A Jesuit in the Forbidden City: Matteo Ricci 1552–1610 by Ronnie Po-chia Hsia; Matteo Ricci, un jésuite à la cour des Ming by Michela Fontana; Mission to China: Matteo Ricci and the Jesuit Encounter with the East by Mary Laven; Lettres à Matteo Ricci by An Huo - review by Timothy Brook

Timothy Brook

The Jesuit Who Didn’t Laugh Much

  • Ronnie Po-chia Hsia, 
  • Michela Fontana, 
  • Mary Laven, 
  • An Huo
 

This may be an odd thing for a China historian to admit, but I feel uneasy about claiming Matteo Ricci as my ancestor. His name may be unfamiliar to most readers, but as soon as you enter the field of imperial Chinese history Matteo Ricci will be the second European you meet – after the ubiquitous Marco Polo. Ricci was born in Italy in 1552, three centuries after Polo, and the China he entered – ruled by the Ming, a native dynasty intensely protective of its borders at a time when Mongols, Japanese, and Europeans were doing their best to destabilise them – was very different from the expansive Mongol rule of the preceding Yuan dynasty, when foreigners flowed through China in unprecedented numbers.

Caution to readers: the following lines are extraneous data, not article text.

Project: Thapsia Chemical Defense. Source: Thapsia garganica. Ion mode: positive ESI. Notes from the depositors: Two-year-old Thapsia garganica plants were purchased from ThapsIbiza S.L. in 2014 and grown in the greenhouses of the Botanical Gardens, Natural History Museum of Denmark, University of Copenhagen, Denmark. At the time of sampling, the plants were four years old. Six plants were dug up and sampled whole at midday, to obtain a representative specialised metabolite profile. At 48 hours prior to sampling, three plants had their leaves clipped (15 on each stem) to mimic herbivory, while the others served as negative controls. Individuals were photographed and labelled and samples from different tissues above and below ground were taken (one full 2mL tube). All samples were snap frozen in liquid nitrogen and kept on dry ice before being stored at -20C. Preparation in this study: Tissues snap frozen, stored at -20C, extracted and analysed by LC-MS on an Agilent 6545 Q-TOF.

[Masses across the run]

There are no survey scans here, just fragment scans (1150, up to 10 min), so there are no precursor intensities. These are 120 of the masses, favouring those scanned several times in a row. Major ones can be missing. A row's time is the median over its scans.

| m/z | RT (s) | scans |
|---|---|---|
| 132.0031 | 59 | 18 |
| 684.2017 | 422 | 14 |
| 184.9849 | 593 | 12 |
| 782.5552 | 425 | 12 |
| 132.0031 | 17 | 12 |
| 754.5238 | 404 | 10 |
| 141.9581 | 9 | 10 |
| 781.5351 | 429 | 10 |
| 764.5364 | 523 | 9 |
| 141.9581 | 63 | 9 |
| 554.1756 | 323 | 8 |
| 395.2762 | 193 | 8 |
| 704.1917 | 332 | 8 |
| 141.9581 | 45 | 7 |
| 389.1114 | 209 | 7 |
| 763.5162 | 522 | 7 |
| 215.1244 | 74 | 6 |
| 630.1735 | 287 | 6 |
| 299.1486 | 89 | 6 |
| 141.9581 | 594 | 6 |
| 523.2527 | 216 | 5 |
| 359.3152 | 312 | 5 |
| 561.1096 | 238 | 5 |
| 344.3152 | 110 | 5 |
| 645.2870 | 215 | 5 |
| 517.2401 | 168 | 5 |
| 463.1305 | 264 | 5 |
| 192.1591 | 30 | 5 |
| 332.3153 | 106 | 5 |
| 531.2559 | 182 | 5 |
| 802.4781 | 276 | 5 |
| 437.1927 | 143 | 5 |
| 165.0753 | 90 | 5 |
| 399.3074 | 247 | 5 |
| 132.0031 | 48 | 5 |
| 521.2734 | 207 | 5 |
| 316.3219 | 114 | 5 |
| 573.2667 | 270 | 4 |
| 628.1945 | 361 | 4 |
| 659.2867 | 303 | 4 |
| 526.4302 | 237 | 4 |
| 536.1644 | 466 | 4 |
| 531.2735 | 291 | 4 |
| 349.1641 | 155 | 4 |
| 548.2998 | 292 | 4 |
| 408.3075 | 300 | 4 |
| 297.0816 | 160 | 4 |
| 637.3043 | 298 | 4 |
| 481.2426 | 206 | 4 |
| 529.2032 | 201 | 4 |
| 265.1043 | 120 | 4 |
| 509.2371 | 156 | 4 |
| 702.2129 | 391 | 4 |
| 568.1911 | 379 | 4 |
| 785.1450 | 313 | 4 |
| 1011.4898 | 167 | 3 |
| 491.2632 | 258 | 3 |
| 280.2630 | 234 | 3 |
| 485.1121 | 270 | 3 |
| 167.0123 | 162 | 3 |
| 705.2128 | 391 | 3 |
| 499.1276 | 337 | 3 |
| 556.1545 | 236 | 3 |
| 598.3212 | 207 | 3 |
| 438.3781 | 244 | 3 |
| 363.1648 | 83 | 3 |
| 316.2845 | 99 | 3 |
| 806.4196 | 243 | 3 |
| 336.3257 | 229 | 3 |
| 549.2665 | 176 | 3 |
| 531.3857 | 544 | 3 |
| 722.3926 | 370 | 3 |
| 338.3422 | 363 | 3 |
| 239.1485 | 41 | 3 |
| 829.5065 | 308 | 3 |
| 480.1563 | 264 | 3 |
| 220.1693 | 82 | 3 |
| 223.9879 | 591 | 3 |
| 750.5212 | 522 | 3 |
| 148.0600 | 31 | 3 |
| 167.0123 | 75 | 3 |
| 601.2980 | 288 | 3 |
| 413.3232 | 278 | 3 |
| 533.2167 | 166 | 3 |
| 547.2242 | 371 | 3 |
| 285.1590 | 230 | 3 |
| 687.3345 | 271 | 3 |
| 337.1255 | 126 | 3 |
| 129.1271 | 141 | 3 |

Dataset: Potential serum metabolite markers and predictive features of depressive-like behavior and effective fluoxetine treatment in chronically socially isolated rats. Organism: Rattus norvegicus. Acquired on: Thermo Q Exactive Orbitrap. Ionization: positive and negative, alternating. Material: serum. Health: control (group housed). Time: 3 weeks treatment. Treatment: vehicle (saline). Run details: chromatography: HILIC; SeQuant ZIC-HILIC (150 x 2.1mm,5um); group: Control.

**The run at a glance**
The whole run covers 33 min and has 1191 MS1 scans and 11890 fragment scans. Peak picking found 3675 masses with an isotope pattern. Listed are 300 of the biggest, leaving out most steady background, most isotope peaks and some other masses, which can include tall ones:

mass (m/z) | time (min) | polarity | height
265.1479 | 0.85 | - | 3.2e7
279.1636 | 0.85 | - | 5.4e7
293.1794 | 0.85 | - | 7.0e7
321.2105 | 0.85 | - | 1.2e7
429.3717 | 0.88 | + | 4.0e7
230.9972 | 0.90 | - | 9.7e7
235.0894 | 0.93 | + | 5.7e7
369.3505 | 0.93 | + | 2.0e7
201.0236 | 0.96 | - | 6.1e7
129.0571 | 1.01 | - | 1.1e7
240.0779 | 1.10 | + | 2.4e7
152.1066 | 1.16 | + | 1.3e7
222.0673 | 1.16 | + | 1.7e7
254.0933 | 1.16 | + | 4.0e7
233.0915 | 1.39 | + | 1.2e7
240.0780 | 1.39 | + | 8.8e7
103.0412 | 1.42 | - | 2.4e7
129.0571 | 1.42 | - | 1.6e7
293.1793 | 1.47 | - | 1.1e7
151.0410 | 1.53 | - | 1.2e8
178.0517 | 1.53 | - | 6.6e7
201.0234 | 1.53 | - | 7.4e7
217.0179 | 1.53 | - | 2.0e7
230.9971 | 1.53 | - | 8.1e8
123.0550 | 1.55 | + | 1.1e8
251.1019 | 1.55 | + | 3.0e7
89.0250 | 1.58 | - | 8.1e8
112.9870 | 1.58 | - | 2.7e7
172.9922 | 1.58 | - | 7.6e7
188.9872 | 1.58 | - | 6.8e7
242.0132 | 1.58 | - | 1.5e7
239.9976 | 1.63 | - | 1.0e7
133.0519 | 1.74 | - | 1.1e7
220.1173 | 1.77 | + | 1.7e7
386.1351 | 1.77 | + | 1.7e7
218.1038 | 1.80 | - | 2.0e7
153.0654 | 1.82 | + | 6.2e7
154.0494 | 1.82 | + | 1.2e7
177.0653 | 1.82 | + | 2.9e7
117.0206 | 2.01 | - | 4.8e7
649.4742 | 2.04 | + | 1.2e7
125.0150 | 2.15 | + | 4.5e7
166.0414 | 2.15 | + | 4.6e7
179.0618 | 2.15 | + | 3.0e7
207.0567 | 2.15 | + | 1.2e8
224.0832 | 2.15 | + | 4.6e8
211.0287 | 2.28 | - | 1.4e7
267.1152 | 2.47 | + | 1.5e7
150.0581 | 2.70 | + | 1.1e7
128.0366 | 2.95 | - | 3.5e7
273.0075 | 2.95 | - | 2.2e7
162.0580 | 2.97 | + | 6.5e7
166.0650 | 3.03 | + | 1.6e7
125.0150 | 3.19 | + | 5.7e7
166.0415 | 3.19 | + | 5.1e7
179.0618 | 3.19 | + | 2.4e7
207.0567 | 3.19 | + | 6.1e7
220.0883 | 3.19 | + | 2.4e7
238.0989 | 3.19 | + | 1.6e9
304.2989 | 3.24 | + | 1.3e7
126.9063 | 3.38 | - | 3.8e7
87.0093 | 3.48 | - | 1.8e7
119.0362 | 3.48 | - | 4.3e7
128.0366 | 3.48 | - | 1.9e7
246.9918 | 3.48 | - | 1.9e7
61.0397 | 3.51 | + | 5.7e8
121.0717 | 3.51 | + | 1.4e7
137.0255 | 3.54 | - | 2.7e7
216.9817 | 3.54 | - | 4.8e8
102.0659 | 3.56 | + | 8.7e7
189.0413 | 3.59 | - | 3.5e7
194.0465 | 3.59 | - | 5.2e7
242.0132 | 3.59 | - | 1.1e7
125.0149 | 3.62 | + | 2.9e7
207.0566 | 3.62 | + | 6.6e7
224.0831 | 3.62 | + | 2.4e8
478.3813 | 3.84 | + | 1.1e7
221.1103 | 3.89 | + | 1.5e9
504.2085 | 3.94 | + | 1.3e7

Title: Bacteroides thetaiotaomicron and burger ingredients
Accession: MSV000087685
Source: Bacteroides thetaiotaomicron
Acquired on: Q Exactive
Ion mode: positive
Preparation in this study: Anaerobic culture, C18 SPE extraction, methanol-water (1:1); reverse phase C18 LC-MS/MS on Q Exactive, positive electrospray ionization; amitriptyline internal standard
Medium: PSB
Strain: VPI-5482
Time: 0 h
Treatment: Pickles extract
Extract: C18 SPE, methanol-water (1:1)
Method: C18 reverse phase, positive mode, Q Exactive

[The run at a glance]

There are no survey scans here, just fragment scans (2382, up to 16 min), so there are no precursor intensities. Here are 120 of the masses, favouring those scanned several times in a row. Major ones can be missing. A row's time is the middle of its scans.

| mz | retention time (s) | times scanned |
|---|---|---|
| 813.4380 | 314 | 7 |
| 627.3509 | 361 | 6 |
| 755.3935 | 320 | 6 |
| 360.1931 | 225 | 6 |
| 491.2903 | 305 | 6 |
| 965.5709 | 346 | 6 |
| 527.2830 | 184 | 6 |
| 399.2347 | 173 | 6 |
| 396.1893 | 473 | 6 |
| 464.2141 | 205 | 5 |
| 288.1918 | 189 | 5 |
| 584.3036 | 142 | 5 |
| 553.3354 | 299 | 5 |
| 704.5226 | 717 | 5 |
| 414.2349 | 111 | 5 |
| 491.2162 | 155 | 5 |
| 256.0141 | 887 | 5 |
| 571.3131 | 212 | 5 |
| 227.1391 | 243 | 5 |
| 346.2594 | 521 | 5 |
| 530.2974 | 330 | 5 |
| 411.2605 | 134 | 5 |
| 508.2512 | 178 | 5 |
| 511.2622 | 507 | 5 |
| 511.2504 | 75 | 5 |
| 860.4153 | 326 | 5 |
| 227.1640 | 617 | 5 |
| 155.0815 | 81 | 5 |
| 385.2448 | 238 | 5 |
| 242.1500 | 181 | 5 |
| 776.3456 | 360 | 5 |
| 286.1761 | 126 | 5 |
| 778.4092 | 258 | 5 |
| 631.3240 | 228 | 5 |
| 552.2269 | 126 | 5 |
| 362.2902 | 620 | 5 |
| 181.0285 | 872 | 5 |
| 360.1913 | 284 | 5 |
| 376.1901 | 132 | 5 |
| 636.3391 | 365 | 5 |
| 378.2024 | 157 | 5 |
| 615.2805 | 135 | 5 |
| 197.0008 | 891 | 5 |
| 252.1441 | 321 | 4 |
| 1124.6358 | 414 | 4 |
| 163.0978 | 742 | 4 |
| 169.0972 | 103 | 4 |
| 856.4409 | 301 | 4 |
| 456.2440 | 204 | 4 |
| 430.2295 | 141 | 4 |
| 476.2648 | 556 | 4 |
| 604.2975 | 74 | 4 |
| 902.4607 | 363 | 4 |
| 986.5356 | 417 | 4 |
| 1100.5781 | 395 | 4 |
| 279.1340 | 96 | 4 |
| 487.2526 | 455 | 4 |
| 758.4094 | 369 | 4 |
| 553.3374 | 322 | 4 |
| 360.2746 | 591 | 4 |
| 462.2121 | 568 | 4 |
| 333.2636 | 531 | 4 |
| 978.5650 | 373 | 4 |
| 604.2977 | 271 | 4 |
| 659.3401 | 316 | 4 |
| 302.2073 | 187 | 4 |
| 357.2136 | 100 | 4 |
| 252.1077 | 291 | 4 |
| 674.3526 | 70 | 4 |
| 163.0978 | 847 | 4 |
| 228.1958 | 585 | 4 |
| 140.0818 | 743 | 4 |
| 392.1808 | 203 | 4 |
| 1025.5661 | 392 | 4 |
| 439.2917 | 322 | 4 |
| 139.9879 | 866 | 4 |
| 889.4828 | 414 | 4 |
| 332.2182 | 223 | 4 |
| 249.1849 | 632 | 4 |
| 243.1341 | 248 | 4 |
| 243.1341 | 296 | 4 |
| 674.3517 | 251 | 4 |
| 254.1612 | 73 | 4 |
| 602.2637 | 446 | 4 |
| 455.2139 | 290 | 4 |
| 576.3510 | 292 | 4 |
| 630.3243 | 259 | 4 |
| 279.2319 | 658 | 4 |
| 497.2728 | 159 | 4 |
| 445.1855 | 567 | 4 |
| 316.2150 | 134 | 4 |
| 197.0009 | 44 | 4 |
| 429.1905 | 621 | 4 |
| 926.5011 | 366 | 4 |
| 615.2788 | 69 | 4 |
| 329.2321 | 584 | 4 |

Polo and Ricci travelled east for different purposes. Yuan China received its missionaries, but Polo was there to make money, trading gems for lucrative trade contracts. Ming China received its merchants, but as it forbade them from entering the country other than to attend the annual Canton trade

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